fb-pixel Skip to main content

Olympics bid will be a political campaign like no other

Boston campaign will try to show merits to far-flung members of IOC

US Olympic Committee president Lawrence F. Probst III, talked about the selection of Boston as an applicant to host the Games at a news conference in Boston on Jan. 9.
US Olympic Committee president Lawrence F. Probst III, talked about the selection of Boston as an applicant to host the Games at a news conference in Boston on Jan. 9.Greg M. Cooper/USA Today

Over the next 2½ years, supporters of Boston’s Olympic bid will embark on a campaign unlike any in the city’s history, spanning the world to promote the Hub to a tiny electorate of barely 100 people.

The target of this unprecedented effort to raise the city’s profile will be the International Olympic Committee — the keeper of the flame, with members hailing from more than 70 nations — which will meet in Peru in 2017 to choose the host city for the 2024 Olympics. Paris, Rome, Budapest, and Berlin could be among the cities on their ballot.

Negative campaigning is banned by IOC rules of conduct, which insist that the promotion of a city’s candidacy “shall take place with dignity and moderation.” There will be no television attack ads combining grainy pictures of Italy and an ominous voice asking: “What do we really know about Rome?”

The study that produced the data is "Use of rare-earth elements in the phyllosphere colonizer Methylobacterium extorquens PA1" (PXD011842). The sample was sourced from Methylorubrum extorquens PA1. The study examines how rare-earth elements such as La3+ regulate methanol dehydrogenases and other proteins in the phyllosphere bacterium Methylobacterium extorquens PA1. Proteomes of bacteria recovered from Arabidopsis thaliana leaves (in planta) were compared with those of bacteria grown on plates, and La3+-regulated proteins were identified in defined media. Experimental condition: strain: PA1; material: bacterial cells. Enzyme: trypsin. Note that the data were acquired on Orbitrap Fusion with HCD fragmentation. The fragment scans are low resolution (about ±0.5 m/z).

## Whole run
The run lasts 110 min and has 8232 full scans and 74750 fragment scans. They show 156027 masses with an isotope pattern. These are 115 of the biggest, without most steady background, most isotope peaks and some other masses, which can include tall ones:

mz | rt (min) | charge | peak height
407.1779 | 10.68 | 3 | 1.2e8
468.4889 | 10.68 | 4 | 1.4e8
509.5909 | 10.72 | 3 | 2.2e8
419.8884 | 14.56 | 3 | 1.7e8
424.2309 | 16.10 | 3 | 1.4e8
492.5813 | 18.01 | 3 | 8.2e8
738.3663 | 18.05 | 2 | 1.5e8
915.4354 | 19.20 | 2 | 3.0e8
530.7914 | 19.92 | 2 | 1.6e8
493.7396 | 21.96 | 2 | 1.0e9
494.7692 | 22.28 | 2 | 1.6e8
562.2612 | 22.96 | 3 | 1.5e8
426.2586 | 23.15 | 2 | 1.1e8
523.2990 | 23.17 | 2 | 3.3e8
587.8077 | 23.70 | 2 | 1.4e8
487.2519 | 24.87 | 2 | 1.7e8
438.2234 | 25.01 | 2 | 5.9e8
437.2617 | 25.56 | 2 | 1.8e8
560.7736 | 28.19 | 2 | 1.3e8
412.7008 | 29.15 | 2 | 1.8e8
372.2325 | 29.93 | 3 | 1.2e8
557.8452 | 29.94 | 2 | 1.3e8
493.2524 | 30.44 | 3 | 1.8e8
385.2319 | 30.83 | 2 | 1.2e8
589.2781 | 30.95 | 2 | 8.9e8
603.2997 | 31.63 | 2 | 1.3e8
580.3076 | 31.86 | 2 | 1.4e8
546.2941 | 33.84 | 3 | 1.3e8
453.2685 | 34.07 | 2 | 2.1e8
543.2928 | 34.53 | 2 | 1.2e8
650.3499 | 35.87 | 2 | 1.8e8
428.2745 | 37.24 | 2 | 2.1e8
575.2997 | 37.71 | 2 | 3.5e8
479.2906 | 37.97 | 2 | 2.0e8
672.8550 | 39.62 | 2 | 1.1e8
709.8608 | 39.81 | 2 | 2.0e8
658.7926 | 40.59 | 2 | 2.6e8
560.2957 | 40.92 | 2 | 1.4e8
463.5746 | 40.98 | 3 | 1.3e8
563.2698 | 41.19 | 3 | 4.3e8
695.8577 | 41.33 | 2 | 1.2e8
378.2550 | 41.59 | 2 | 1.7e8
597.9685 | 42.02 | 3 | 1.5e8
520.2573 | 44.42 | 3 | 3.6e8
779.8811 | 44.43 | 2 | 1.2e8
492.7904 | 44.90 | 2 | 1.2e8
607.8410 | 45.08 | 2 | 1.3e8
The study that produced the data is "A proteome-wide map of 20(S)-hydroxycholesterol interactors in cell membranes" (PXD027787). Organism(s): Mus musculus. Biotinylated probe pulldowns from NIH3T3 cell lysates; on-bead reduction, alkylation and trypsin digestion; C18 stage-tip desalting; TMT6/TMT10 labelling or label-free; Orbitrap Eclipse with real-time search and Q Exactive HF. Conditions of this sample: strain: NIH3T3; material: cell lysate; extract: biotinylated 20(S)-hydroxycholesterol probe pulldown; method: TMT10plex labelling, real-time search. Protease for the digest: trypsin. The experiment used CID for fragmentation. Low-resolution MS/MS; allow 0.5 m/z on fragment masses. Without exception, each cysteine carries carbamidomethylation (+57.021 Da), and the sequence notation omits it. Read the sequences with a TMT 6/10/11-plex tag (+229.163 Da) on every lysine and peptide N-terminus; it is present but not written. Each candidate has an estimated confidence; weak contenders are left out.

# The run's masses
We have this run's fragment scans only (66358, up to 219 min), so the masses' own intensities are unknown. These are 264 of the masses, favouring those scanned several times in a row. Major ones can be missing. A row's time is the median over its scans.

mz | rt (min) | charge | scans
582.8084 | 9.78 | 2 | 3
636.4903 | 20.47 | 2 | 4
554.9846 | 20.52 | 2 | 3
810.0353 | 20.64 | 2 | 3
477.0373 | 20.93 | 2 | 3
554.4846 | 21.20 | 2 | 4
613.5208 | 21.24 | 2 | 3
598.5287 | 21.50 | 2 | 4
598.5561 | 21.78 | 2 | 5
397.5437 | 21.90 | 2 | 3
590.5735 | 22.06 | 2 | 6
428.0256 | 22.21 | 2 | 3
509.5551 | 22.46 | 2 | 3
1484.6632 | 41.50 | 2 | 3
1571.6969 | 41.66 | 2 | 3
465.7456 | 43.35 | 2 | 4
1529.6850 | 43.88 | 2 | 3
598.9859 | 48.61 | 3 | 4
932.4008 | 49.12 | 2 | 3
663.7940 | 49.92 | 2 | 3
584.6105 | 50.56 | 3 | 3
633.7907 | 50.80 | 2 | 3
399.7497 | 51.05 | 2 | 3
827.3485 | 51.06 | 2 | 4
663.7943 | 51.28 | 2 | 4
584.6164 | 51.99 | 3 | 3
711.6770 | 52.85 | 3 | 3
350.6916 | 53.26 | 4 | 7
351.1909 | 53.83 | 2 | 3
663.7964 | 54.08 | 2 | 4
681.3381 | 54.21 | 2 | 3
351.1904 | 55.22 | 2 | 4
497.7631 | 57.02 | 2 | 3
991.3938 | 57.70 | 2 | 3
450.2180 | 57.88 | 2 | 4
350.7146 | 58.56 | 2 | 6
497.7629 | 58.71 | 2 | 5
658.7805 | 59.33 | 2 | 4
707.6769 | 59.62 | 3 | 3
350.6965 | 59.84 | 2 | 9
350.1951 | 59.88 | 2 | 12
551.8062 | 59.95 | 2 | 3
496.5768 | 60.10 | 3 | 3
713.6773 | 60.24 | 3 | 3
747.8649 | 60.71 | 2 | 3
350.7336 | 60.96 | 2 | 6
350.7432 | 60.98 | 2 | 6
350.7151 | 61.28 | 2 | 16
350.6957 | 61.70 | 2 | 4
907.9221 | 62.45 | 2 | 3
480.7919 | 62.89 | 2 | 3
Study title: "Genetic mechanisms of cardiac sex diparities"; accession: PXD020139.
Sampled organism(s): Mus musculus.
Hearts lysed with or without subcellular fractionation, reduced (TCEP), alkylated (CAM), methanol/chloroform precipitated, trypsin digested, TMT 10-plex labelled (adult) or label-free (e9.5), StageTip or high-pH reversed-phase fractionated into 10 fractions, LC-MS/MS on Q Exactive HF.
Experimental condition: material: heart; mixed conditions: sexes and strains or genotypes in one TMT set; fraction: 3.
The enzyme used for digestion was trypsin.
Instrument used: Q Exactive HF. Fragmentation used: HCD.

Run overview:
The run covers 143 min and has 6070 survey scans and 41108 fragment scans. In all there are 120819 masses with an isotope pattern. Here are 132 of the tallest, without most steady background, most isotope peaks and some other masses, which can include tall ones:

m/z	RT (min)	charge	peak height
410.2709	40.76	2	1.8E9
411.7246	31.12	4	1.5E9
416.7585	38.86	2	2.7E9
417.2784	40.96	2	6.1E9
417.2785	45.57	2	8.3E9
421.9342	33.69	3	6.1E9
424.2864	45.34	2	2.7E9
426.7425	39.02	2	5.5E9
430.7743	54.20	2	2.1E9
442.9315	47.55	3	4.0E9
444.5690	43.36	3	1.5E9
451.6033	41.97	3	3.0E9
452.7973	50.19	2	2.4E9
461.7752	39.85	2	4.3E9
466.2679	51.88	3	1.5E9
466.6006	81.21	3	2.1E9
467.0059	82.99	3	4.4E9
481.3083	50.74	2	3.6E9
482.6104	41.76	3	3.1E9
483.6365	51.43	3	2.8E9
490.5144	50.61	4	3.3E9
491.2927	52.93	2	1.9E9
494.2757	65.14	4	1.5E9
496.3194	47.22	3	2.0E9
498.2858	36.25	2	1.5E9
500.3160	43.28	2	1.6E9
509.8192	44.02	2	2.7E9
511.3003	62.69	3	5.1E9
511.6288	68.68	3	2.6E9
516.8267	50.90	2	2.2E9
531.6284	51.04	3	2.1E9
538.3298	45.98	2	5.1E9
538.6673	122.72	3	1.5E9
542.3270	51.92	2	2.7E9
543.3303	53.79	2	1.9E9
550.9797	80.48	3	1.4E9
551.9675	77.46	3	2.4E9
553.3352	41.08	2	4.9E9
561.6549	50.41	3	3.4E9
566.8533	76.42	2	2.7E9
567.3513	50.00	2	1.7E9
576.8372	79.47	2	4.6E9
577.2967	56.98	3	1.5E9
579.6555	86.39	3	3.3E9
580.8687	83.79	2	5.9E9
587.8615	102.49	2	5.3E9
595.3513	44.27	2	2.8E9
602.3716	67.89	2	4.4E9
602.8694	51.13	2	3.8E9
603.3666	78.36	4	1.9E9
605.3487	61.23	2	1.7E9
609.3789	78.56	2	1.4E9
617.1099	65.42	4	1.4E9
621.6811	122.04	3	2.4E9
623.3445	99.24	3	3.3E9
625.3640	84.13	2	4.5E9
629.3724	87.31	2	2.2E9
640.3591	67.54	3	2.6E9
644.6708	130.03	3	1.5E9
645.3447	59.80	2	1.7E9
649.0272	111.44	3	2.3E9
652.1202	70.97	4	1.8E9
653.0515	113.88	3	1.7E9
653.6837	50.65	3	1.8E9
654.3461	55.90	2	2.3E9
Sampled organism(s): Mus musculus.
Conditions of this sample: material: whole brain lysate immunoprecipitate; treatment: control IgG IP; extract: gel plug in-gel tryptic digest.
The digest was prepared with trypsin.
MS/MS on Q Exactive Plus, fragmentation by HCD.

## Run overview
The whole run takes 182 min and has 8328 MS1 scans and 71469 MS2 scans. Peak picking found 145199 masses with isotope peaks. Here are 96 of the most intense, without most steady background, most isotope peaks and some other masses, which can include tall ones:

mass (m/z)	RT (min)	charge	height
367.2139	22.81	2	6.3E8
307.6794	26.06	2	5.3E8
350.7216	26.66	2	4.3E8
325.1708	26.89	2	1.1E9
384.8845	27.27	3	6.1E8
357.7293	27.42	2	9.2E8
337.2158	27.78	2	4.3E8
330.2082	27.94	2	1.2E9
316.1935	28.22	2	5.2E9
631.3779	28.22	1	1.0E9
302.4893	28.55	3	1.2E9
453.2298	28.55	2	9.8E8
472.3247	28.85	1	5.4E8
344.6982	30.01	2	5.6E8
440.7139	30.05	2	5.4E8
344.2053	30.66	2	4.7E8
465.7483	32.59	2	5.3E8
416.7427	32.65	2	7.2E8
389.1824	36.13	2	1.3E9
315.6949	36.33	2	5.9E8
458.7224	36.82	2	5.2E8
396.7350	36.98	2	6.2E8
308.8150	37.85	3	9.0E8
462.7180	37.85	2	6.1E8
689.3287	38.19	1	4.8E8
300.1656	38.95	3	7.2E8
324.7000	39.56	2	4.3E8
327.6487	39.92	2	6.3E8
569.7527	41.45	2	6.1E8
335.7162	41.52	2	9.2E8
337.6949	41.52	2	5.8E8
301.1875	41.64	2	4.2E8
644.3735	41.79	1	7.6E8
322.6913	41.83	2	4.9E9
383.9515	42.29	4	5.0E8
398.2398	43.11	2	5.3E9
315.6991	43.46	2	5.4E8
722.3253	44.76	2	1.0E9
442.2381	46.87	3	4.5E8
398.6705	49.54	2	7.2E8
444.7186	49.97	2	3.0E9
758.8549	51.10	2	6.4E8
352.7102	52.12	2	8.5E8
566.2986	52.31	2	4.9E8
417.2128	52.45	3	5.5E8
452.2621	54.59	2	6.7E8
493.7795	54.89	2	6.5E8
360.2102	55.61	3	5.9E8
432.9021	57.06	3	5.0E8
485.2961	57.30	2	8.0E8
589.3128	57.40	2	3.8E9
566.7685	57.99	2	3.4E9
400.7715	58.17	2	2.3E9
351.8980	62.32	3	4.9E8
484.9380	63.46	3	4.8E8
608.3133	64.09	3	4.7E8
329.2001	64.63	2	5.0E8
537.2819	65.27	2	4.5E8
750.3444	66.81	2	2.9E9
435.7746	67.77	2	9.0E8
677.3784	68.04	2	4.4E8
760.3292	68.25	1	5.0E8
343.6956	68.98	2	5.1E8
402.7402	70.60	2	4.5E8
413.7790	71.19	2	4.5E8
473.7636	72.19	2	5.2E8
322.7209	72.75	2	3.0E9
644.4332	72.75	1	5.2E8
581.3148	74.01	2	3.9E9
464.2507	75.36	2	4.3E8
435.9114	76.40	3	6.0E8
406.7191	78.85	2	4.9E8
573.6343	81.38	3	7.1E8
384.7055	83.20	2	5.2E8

But the campaign needed to win the Games is unmistakably political, “not far afield from a lobbying effort with a government body,” said an official from Chicago’s unsuccessful pursuit of the 2016 Olympics. “It’s about building relationships over time.”

The US Olympic Committee announced on Jan. 9 its choice of Boston to represent the United States in a global competition for the 2024 Games. For Boston, being selected as the US bid city is like winning a party primary — the general election campaign starts now.

The local Olympic organizing committee, Boston 2024, says it has already raised $11 million in private donations to pay for the domestic phase of its bid; the international portion, leading to the IOC vote in 2017, is expected to cost at least $50 million. It will also be financed entirely with private donations, Boston 2024 has pledged. A significant portion of those costs will go to international outreach.